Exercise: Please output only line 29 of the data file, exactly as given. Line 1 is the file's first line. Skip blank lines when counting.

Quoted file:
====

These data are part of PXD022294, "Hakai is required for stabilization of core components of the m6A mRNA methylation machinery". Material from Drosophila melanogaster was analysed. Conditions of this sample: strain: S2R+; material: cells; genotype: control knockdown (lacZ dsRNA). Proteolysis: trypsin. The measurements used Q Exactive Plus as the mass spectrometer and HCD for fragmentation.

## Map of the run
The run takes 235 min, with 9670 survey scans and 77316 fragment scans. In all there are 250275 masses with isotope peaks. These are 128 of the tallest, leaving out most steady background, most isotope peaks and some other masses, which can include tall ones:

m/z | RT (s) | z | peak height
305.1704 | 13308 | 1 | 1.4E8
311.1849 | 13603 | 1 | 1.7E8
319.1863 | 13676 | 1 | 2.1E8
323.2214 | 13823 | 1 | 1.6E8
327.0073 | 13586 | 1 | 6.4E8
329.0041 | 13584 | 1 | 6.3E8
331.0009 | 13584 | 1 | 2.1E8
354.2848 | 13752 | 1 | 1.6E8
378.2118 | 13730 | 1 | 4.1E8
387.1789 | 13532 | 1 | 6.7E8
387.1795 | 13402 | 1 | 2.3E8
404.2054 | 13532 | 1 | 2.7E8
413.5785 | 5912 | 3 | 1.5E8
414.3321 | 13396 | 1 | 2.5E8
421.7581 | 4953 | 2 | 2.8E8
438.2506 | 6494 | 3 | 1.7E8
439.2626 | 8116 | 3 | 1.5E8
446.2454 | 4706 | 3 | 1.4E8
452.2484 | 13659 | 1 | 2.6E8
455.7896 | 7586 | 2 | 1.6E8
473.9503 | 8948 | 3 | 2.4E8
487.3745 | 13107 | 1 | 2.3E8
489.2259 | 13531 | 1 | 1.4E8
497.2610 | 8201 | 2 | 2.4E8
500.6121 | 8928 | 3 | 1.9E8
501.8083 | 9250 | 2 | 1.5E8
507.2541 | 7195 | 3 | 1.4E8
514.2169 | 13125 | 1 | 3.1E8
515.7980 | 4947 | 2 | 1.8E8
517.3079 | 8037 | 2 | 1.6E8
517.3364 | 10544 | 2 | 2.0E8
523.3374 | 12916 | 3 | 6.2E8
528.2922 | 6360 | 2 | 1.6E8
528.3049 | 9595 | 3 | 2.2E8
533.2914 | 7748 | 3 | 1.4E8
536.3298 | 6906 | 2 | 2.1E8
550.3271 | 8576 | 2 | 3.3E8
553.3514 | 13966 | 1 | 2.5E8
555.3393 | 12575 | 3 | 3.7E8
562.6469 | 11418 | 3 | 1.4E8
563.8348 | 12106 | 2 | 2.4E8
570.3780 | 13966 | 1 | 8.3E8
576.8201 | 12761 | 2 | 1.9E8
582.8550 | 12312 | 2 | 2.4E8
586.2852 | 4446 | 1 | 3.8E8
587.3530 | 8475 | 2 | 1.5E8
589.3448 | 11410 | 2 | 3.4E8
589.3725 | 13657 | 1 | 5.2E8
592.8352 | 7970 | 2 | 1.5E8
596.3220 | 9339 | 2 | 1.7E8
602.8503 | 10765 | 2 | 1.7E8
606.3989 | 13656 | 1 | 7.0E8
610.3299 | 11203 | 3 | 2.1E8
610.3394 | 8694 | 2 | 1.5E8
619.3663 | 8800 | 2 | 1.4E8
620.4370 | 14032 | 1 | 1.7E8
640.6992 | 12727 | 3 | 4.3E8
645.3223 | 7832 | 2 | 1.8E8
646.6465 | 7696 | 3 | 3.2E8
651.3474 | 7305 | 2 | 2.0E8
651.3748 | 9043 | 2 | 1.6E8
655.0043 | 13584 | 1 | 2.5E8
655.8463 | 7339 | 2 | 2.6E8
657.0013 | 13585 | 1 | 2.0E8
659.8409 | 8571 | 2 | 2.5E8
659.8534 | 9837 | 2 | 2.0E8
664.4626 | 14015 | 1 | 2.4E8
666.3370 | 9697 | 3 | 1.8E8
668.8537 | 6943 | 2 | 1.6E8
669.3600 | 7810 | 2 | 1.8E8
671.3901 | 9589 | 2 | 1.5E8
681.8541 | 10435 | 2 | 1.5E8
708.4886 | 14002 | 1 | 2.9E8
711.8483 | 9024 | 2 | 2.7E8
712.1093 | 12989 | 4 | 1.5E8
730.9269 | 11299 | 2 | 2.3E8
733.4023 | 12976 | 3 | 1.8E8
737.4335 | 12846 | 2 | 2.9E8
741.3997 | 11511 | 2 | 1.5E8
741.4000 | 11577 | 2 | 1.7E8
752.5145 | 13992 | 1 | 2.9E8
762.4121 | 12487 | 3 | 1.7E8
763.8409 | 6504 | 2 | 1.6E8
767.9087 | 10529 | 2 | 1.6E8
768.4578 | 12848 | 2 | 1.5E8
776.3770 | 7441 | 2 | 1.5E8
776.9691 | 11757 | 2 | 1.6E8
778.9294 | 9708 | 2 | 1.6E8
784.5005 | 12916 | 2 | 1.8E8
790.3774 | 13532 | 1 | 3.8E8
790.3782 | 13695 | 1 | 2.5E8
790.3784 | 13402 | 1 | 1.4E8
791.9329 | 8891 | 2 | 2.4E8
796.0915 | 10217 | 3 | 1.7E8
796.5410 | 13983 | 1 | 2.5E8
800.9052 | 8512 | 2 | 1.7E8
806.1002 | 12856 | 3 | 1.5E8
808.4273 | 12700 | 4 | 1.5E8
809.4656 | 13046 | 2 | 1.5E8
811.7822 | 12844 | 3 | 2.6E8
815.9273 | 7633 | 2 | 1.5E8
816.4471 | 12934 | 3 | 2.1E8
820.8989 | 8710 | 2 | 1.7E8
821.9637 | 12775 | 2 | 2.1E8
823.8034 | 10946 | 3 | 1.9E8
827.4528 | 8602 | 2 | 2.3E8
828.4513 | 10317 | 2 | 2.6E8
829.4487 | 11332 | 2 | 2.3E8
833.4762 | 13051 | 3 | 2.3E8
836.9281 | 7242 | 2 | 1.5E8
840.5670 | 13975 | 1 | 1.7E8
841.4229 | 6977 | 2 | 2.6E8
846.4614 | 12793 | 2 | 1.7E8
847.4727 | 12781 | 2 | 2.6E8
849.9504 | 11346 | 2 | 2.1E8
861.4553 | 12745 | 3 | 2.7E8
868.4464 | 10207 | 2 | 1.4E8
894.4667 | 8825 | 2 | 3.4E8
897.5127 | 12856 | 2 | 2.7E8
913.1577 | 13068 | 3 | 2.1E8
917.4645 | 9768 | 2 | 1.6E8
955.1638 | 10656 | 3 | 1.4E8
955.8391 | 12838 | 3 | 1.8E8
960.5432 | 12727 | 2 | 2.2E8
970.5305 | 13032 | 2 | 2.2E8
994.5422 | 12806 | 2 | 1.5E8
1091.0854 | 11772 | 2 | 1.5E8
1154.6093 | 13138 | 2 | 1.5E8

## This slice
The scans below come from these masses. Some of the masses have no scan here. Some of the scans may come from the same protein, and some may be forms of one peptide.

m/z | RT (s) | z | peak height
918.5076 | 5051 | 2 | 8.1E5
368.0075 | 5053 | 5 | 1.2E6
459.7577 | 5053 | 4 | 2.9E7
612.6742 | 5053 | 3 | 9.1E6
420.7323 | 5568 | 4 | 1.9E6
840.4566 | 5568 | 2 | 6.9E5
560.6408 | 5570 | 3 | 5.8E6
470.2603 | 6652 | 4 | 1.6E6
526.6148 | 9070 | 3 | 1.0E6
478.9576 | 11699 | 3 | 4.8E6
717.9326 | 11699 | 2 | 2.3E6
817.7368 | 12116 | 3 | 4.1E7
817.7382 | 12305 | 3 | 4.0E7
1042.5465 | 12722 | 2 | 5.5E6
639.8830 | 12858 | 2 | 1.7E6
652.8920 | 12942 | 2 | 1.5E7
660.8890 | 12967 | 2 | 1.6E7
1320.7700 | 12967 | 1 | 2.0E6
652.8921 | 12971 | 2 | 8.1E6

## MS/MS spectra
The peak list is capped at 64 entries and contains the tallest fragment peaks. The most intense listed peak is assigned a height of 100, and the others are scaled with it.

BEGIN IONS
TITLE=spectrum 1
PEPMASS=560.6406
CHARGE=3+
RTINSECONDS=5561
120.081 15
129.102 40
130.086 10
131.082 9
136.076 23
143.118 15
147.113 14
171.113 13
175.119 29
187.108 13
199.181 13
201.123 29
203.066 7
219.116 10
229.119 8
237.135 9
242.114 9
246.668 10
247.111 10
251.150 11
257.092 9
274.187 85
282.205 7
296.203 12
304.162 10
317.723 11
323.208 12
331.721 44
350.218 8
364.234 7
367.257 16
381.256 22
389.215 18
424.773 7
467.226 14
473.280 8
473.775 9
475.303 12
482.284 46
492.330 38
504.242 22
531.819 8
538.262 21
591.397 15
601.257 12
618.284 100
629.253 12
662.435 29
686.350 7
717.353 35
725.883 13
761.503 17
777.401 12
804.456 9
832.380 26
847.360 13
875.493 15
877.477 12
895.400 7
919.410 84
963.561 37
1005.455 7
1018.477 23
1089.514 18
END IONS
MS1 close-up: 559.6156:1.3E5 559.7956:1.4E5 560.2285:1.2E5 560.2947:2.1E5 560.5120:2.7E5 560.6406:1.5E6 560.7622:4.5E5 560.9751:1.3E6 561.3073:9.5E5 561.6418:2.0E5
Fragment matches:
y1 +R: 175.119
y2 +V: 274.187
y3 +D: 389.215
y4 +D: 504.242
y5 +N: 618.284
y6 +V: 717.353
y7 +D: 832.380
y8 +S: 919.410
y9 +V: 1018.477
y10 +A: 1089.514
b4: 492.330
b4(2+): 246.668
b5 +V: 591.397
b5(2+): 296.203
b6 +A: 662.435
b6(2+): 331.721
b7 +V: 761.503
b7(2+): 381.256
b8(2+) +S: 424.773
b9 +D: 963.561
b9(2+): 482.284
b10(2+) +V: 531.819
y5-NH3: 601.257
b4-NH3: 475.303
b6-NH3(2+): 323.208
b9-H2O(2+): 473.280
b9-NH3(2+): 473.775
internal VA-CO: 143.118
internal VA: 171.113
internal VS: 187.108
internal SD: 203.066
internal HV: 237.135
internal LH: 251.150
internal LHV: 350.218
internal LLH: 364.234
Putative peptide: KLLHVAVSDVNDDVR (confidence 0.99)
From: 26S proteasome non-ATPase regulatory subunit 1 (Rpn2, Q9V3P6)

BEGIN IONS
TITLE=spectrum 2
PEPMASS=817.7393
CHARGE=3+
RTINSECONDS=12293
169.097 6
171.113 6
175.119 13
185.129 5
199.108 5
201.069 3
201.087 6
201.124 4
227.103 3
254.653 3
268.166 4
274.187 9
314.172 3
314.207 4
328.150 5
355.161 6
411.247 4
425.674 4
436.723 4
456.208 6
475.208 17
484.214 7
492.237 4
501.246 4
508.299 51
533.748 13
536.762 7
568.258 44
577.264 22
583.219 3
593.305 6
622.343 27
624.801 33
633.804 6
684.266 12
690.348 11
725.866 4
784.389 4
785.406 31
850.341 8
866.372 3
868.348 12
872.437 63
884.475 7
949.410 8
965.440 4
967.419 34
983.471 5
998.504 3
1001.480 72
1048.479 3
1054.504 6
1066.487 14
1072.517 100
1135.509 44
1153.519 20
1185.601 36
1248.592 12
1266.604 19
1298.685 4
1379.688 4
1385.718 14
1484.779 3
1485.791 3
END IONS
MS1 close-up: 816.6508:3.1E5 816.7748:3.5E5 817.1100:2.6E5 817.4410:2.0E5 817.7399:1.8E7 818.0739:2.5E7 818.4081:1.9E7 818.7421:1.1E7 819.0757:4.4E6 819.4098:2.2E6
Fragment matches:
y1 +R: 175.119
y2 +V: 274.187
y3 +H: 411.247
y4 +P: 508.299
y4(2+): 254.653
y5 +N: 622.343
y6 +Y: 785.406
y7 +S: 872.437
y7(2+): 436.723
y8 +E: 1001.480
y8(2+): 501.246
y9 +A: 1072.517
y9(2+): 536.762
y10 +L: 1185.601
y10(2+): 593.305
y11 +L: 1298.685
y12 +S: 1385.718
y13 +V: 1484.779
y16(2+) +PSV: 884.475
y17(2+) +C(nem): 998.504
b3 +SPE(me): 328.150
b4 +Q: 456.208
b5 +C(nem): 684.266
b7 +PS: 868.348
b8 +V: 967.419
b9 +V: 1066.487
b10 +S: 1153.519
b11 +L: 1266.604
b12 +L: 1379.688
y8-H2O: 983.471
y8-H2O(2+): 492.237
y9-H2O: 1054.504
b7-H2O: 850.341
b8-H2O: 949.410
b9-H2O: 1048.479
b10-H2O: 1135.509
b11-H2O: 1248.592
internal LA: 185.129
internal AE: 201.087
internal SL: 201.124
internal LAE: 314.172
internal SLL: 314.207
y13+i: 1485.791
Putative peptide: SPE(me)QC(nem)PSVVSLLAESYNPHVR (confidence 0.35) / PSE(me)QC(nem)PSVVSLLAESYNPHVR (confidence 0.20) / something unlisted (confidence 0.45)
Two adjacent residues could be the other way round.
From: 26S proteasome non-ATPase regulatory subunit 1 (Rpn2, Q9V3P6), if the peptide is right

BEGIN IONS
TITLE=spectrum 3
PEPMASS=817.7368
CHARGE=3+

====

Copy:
500.6121 | 8928 | 3 | 1.9E8